As a semi-typical middle schooler cramming for the Spelling Bee, my favorite thing about words was that they had both connotations and denotations. Denotations may be the dictionary definitions the announcer gives out, the ones I begrudgingly memorized, but the connotations were the ones that mattered. As more states look at end-of-life care and more articles crawl up the newsfeeds, I find myself thinking about how the words we use interchangeably are often masquerading as synonyms to further complicate already-complicated issues.
Dying is never easy. The ethics of physician-assisted dying is nuanced on both sides. Proponents argue for a right of self-determination; if we hold to our rights on living the way we want to live and receive healthcare to maintain our living capabilities, it only seems natural to receive help from the medical system to spend our last days in a dignified manner. For some people, this is much too simplified. Patients can feel pressured by families, psychological disorders, pain, financial problems, and the feeling that they are too burdensome on others. There is the possibility of developing into a weapon against the disabled community, or growing into a system of injustice against seniors.
At the same time, who can deny a terminally ill patient the right to remove himself from pain? The right-to-die and slippery slope arguments are complex, balanced on a multitude of factors that range from gender and economic variables to geographic location and religion.
How does this complexity relay itself to a world of click-baiting headlines and 140 characters? Not easily.
When the subject was “Dr. Death,” the enigmatic pathologist Jack Kevorkian who helped over a hundred patients die, the media was not as divided. Dr. Kevorkian often broke his own rules and many reports on both sides of the debate questioned whether his patients were even terminally ill. His “mercy machine” was dubbed the “death van” and his legacy remains exceptionally controversial. But activist and patient Brittany Maynard brought a different light.
“Brittany Maynard, because she’s young, vivacious, attractive, a newlywed, has a dog, and is a very different kind of person from the average middle-aged or older person who has to confront issues about terminal illness, changes the optics of the debate.”
According to bioethicist Arthur Caplan, her story grabbed the attention of a new generation. Her video went viral, blogs on both sides erupted and Twitter was all ears. Her courage and background captured imaginations and emphasized the relevance of the conversation to a broader audience. But it didn’t make it any less complicated.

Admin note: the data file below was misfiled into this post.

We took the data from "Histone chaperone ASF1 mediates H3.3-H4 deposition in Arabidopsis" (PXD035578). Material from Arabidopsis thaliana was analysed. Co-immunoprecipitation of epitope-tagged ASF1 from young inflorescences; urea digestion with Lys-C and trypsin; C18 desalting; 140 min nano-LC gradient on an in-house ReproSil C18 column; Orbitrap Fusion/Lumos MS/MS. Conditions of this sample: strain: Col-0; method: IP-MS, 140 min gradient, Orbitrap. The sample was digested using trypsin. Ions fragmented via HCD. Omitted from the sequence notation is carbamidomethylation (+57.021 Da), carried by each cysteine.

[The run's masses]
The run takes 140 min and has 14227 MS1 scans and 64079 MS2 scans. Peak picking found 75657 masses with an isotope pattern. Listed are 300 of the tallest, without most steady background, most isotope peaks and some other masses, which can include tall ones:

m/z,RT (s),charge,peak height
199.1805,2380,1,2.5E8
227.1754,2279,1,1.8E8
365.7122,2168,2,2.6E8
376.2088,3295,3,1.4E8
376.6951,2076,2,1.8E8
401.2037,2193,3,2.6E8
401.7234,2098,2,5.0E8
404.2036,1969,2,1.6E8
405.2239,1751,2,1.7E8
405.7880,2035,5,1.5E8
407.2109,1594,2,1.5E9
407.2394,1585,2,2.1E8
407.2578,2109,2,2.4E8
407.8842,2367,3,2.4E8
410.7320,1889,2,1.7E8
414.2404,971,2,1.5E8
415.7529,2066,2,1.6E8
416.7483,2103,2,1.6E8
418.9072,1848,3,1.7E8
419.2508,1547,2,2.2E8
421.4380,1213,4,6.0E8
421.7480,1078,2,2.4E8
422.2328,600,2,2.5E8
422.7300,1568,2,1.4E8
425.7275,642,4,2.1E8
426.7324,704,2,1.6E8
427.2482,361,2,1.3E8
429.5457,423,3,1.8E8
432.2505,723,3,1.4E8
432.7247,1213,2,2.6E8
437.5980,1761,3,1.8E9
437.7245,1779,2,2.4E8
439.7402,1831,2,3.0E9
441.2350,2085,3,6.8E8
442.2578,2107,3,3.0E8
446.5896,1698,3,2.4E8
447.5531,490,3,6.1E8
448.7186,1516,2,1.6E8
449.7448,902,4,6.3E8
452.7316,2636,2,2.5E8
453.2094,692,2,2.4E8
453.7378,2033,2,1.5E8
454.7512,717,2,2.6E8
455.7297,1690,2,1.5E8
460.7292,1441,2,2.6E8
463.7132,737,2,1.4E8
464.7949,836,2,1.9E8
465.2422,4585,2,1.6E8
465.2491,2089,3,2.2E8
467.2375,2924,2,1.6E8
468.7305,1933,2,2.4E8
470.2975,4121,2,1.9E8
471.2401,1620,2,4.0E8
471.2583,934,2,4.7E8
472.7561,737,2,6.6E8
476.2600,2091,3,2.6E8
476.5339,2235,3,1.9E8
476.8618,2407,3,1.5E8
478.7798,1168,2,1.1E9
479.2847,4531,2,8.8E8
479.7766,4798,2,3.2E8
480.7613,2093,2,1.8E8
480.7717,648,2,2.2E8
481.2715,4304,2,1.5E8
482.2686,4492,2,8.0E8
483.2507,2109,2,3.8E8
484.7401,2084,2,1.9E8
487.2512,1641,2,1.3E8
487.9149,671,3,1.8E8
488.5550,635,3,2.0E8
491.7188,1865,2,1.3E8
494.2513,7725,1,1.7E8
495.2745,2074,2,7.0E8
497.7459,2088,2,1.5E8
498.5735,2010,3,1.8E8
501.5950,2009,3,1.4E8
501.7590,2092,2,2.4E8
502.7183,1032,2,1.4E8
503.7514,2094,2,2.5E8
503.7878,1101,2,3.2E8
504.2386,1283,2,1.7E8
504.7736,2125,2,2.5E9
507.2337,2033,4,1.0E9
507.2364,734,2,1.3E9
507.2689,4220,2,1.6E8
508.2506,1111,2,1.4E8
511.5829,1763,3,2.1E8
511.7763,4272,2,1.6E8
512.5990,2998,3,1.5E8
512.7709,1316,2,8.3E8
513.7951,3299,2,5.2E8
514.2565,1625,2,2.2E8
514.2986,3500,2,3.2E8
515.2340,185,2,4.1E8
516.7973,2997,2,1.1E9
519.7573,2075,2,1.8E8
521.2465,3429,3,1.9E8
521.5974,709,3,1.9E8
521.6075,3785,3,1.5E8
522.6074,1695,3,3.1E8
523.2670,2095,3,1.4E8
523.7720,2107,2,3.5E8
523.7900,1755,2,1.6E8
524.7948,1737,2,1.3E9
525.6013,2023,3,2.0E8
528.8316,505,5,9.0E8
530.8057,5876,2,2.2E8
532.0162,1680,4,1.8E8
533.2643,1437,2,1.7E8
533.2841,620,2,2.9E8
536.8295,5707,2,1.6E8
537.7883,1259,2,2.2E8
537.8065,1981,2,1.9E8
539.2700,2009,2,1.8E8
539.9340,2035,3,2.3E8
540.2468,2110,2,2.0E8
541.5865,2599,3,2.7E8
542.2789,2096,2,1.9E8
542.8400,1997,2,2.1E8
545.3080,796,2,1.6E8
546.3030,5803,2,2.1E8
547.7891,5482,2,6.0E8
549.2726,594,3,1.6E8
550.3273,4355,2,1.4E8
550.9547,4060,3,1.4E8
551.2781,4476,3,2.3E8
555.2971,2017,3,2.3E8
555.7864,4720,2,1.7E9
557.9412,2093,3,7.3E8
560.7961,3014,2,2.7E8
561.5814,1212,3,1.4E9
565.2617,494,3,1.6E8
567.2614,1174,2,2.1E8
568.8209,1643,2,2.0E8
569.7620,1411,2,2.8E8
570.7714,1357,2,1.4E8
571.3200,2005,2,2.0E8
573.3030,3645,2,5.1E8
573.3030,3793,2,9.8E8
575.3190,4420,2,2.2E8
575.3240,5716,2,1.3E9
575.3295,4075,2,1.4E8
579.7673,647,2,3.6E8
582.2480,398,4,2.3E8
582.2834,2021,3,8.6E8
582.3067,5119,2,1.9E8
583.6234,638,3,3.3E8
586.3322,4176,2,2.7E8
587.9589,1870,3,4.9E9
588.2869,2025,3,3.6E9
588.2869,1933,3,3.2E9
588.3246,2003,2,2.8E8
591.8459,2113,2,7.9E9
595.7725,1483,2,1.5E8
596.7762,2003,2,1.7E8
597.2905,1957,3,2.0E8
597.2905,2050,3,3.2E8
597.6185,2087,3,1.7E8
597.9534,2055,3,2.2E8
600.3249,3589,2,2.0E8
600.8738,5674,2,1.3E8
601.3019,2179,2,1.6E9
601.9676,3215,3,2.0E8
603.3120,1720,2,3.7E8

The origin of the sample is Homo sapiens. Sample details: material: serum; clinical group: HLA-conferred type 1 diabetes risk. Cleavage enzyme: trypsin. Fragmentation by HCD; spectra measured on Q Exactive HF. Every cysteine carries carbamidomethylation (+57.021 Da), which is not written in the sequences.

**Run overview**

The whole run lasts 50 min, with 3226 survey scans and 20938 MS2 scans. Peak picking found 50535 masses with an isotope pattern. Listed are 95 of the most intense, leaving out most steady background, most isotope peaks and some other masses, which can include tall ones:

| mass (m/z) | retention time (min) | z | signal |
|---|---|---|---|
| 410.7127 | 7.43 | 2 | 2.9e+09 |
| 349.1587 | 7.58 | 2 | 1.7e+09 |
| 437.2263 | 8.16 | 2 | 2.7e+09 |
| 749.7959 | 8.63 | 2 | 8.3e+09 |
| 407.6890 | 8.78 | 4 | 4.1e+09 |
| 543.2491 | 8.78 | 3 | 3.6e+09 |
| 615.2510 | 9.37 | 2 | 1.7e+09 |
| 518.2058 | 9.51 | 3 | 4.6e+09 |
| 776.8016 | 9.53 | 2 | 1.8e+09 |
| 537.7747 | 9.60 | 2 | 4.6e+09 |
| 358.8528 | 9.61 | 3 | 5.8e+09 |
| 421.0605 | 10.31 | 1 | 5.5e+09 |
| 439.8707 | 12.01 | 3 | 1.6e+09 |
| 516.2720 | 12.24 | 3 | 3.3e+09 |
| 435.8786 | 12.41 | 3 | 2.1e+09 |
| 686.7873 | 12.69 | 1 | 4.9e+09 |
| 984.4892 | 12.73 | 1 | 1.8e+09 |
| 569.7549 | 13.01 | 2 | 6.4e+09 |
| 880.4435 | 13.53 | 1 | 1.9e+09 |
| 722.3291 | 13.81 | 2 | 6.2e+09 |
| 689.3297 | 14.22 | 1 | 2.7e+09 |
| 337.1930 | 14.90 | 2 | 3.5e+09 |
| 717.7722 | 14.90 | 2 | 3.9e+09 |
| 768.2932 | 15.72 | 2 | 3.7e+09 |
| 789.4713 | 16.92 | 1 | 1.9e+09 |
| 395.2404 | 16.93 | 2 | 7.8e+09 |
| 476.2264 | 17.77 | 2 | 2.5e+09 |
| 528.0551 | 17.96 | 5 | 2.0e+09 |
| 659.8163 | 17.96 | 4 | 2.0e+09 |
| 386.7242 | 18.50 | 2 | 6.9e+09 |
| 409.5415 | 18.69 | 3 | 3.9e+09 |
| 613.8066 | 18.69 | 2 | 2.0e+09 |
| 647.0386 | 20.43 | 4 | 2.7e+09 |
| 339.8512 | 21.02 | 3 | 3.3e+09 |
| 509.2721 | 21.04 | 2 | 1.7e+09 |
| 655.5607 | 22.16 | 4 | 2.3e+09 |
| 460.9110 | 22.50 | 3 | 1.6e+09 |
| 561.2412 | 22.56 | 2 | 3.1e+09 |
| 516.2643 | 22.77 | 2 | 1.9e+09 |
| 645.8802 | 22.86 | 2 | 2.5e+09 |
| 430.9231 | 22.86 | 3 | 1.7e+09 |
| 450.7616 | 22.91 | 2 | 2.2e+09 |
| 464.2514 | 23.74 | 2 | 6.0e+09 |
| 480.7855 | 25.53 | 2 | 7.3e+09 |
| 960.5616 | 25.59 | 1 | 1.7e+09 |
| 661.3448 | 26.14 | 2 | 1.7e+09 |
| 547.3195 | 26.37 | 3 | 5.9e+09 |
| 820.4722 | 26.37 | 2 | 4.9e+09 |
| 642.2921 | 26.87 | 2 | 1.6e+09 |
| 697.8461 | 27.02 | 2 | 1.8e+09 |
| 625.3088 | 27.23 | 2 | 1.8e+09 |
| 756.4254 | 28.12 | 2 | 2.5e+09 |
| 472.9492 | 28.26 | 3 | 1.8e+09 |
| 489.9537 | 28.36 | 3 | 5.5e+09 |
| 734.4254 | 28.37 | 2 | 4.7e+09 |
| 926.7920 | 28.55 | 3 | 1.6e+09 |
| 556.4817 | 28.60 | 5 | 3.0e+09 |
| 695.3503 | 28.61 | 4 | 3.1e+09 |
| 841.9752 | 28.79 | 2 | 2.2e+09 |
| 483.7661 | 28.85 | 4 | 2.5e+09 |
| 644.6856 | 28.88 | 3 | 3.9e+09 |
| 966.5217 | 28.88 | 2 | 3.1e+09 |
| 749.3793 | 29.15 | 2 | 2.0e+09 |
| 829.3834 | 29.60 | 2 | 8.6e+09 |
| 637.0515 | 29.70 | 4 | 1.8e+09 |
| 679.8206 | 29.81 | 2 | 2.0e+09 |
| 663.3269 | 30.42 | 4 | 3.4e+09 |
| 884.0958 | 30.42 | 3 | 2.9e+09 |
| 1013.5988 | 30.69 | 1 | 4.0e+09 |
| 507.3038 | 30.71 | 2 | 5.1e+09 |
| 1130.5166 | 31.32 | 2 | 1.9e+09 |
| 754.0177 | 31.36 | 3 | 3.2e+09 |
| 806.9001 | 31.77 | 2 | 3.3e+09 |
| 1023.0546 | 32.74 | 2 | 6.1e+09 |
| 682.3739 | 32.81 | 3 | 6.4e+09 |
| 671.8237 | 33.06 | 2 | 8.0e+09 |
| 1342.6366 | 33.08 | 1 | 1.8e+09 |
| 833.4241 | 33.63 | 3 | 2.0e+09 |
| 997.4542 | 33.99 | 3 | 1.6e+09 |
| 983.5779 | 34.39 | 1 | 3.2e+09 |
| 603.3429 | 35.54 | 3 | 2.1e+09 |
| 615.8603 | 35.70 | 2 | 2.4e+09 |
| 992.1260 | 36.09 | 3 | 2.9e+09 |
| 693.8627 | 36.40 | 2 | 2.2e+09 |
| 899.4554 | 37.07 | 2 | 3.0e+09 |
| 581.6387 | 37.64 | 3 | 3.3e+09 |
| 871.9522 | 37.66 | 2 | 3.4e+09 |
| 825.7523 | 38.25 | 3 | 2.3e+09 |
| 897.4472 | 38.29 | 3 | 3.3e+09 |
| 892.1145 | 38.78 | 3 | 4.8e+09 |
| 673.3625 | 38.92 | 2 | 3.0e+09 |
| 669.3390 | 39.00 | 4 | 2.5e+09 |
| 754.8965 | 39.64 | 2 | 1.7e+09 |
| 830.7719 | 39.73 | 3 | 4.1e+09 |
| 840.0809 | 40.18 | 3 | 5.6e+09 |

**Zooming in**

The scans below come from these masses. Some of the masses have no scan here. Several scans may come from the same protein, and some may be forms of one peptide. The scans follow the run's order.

Take the headlines in themselves- “physician-assisted suicide” is the key phrase that garners the most media hits, but supporters might prefer “physician-assisted death” or “aid in dying.” The “Death with Dignity” movement, discussions on the “End-of-Life Option Act” and organizations like “Compassion and Choices” remove the seemingly problematic connotation of “suicide.” Implicit within the understanding of that word is the notion that it is wrong; the person making this decision needs intervention, even involuntary psychiatric treatment but not drugs for dying. Those who attempt suicide are not generally seen as people making conscious decisions. Thus, their rights of self-determination are overstepped by a moral medical system that saves lives. The “end of life option,” on the other hand, highlights the autonomy each patient has in deciding how to die. The implication is that just as we plan for each stage in our lives, we should make informed choices on death as a natural extension of life.
When asked about allowing doctors to “end the patient’s life by some painless means,” a grand majority (70%) of Americans were in favor of allowing doctors to hasten a terminally ill patient’s death. But when asked about doctors helping a patient “commit suicide,” only 51% were supportive.
A 2013 Gallup poll is the perfect example of how much word choices say. There is no question of reaching an easy consensus on the issue, but framing the debate? That can be an important conversation to reduce noise. Dying vs. Suicide, Murder vs. Mercy, Choose vs Commit – the issue brings to light the myriad ways in which those who spark conversation in society direct the debate.